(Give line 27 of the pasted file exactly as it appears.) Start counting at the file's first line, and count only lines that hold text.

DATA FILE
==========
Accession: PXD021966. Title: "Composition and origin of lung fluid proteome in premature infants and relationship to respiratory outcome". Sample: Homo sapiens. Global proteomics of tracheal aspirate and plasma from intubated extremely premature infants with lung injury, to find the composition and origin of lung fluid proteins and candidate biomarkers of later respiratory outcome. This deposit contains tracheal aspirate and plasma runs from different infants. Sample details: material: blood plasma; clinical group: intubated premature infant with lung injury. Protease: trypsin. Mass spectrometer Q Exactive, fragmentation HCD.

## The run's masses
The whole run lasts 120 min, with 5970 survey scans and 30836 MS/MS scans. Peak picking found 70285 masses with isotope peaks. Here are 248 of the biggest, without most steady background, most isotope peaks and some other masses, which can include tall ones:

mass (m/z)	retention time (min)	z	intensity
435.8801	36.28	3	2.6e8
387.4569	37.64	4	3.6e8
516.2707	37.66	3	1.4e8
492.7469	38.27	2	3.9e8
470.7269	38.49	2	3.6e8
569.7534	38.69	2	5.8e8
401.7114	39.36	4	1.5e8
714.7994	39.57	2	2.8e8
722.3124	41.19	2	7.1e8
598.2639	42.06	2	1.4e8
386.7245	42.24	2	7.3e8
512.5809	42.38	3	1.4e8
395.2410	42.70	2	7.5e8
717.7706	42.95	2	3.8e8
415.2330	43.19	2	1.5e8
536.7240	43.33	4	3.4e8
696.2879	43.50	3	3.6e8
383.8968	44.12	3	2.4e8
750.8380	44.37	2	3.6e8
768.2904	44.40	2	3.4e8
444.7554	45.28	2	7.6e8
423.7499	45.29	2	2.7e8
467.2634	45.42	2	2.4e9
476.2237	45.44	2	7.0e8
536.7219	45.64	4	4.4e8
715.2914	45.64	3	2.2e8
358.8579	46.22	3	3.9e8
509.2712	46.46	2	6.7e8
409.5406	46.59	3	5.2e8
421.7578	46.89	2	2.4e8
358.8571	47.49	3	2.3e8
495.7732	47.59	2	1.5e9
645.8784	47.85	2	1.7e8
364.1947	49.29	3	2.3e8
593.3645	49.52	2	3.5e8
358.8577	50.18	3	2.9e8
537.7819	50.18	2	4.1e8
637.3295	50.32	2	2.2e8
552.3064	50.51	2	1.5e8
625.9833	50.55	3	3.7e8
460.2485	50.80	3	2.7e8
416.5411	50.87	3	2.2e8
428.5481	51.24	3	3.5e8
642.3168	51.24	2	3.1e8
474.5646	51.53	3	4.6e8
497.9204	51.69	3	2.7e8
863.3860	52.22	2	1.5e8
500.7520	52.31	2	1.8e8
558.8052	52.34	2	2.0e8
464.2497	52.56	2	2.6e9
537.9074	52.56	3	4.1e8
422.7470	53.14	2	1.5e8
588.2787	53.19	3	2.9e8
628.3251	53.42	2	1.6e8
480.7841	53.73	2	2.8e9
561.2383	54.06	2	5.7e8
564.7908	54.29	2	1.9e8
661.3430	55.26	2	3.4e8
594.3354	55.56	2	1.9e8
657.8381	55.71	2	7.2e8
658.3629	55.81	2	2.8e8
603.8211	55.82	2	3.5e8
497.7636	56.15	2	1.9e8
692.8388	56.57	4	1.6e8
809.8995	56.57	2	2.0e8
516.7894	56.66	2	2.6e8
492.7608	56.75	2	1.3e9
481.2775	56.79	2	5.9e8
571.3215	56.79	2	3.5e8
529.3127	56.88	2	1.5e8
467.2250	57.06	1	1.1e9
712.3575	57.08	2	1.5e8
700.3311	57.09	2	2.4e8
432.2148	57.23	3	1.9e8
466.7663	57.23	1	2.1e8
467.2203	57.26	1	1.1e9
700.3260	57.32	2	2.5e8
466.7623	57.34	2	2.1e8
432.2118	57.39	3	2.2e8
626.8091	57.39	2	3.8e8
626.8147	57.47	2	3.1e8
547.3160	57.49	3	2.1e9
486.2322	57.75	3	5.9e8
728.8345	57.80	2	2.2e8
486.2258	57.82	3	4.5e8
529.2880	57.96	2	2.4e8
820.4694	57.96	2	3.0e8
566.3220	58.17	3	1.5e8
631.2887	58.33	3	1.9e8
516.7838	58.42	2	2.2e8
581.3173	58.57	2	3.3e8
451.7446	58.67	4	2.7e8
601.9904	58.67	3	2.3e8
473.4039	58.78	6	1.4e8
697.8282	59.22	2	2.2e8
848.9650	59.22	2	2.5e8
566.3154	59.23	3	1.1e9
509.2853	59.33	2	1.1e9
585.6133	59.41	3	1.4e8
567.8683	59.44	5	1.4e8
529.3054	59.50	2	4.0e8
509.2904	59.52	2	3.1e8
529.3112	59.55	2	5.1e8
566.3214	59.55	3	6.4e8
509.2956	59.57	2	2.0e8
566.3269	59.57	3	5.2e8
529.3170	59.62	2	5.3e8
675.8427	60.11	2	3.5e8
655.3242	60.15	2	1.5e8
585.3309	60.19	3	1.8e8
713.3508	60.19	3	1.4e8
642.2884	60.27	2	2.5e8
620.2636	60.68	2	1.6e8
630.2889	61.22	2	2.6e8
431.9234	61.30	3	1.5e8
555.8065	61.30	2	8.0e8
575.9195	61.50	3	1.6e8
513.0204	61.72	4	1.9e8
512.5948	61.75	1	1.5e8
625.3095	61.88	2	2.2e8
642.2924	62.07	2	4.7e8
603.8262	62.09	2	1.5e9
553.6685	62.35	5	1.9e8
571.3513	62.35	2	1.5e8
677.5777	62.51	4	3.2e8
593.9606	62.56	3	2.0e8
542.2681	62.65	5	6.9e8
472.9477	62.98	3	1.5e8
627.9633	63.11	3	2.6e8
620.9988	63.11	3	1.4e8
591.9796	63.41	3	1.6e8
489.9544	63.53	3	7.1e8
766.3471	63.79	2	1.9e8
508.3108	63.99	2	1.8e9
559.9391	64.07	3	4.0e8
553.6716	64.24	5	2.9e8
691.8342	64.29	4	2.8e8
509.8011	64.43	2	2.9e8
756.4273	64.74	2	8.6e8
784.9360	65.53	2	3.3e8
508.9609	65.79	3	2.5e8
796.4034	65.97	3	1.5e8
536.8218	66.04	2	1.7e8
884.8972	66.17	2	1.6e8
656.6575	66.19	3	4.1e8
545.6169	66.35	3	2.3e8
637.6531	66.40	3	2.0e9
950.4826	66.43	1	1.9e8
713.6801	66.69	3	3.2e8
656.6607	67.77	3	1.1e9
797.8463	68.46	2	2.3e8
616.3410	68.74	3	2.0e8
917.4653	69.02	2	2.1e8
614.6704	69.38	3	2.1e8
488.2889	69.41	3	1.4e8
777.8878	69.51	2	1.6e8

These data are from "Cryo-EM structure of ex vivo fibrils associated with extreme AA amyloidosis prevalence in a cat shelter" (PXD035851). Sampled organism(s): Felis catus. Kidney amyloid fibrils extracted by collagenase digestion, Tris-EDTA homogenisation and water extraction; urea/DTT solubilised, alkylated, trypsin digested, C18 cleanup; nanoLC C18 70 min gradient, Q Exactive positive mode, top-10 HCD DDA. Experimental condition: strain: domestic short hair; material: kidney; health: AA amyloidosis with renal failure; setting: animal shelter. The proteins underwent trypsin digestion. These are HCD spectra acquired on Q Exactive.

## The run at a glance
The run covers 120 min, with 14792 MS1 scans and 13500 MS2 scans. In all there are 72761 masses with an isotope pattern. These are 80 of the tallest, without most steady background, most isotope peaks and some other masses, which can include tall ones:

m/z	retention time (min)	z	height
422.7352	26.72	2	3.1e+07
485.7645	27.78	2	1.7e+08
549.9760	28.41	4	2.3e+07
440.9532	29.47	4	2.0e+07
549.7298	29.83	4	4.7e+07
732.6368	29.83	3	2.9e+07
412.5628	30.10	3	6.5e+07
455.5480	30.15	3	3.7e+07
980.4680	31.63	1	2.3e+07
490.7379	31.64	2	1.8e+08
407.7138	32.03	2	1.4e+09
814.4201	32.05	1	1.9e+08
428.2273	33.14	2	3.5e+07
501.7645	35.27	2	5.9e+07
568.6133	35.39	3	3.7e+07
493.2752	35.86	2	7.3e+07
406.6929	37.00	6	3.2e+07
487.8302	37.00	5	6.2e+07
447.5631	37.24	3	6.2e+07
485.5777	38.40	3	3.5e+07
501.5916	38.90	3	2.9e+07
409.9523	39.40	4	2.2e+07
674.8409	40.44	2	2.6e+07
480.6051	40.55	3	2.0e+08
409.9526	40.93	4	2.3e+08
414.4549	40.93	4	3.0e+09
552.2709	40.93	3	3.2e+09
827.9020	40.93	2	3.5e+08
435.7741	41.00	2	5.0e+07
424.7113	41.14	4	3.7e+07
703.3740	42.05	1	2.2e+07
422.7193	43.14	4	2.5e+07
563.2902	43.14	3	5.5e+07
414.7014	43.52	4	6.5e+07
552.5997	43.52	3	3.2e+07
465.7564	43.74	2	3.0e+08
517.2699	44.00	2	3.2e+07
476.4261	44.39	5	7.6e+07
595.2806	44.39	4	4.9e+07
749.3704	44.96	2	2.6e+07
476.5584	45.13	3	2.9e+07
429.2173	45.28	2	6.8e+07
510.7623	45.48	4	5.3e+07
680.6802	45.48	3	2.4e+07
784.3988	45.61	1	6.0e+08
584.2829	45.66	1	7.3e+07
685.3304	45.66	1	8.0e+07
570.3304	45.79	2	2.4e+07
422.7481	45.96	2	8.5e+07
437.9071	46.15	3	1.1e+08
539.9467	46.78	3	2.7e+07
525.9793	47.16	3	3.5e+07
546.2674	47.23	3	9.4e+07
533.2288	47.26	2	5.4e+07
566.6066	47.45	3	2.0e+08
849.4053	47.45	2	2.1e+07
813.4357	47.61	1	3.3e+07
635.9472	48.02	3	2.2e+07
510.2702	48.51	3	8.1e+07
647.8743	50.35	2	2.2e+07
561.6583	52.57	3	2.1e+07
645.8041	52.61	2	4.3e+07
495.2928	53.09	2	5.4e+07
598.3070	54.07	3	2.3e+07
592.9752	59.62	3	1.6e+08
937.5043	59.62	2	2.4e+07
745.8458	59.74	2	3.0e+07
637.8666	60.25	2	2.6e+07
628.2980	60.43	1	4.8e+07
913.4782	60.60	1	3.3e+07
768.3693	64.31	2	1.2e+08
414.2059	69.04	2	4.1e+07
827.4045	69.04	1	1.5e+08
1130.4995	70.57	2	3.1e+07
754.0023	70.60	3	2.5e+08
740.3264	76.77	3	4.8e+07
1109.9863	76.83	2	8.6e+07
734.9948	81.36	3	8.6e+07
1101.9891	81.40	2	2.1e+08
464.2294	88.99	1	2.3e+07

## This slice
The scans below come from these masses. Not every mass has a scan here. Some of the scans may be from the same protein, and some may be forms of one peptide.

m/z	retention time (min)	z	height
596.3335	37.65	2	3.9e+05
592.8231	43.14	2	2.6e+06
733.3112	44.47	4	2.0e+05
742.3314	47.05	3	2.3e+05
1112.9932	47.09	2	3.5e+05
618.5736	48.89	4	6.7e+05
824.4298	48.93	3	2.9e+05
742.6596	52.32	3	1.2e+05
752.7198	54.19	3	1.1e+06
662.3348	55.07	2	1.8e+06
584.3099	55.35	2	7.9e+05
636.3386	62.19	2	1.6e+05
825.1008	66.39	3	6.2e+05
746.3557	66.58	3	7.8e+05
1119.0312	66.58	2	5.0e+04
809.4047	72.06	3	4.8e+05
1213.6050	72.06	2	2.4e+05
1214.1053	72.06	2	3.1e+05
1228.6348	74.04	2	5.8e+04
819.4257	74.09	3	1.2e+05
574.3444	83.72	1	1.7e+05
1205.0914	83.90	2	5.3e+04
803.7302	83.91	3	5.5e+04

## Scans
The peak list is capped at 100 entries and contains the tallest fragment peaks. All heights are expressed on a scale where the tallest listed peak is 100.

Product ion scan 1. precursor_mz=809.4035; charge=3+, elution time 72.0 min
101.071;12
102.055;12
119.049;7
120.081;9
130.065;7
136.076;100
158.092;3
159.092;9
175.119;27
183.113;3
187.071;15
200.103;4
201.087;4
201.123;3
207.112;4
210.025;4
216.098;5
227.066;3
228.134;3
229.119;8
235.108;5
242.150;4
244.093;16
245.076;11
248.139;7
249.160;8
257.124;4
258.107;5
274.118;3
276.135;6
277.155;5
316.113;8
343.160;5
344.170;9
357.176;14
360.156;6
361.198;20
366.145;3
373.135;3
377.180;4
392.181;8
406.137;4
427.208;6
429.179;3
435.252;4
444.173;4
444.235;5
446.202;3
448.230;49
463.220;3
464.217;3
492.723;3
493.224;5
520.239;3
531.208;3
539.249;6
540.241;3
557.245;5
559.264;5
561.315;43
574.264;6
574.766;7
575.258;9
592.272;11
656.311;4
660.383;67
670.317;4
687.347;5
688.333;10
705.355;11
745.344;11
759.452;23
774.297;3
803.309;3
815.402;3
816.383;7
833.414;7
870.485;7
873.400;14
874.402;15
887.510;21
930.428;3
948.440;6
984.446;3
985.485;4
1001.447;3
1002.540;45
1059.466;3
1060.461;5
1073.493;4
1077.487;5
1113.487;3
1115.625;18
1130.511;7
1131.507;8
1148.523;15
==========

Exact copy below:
467.2634	45.42	2	2.4e9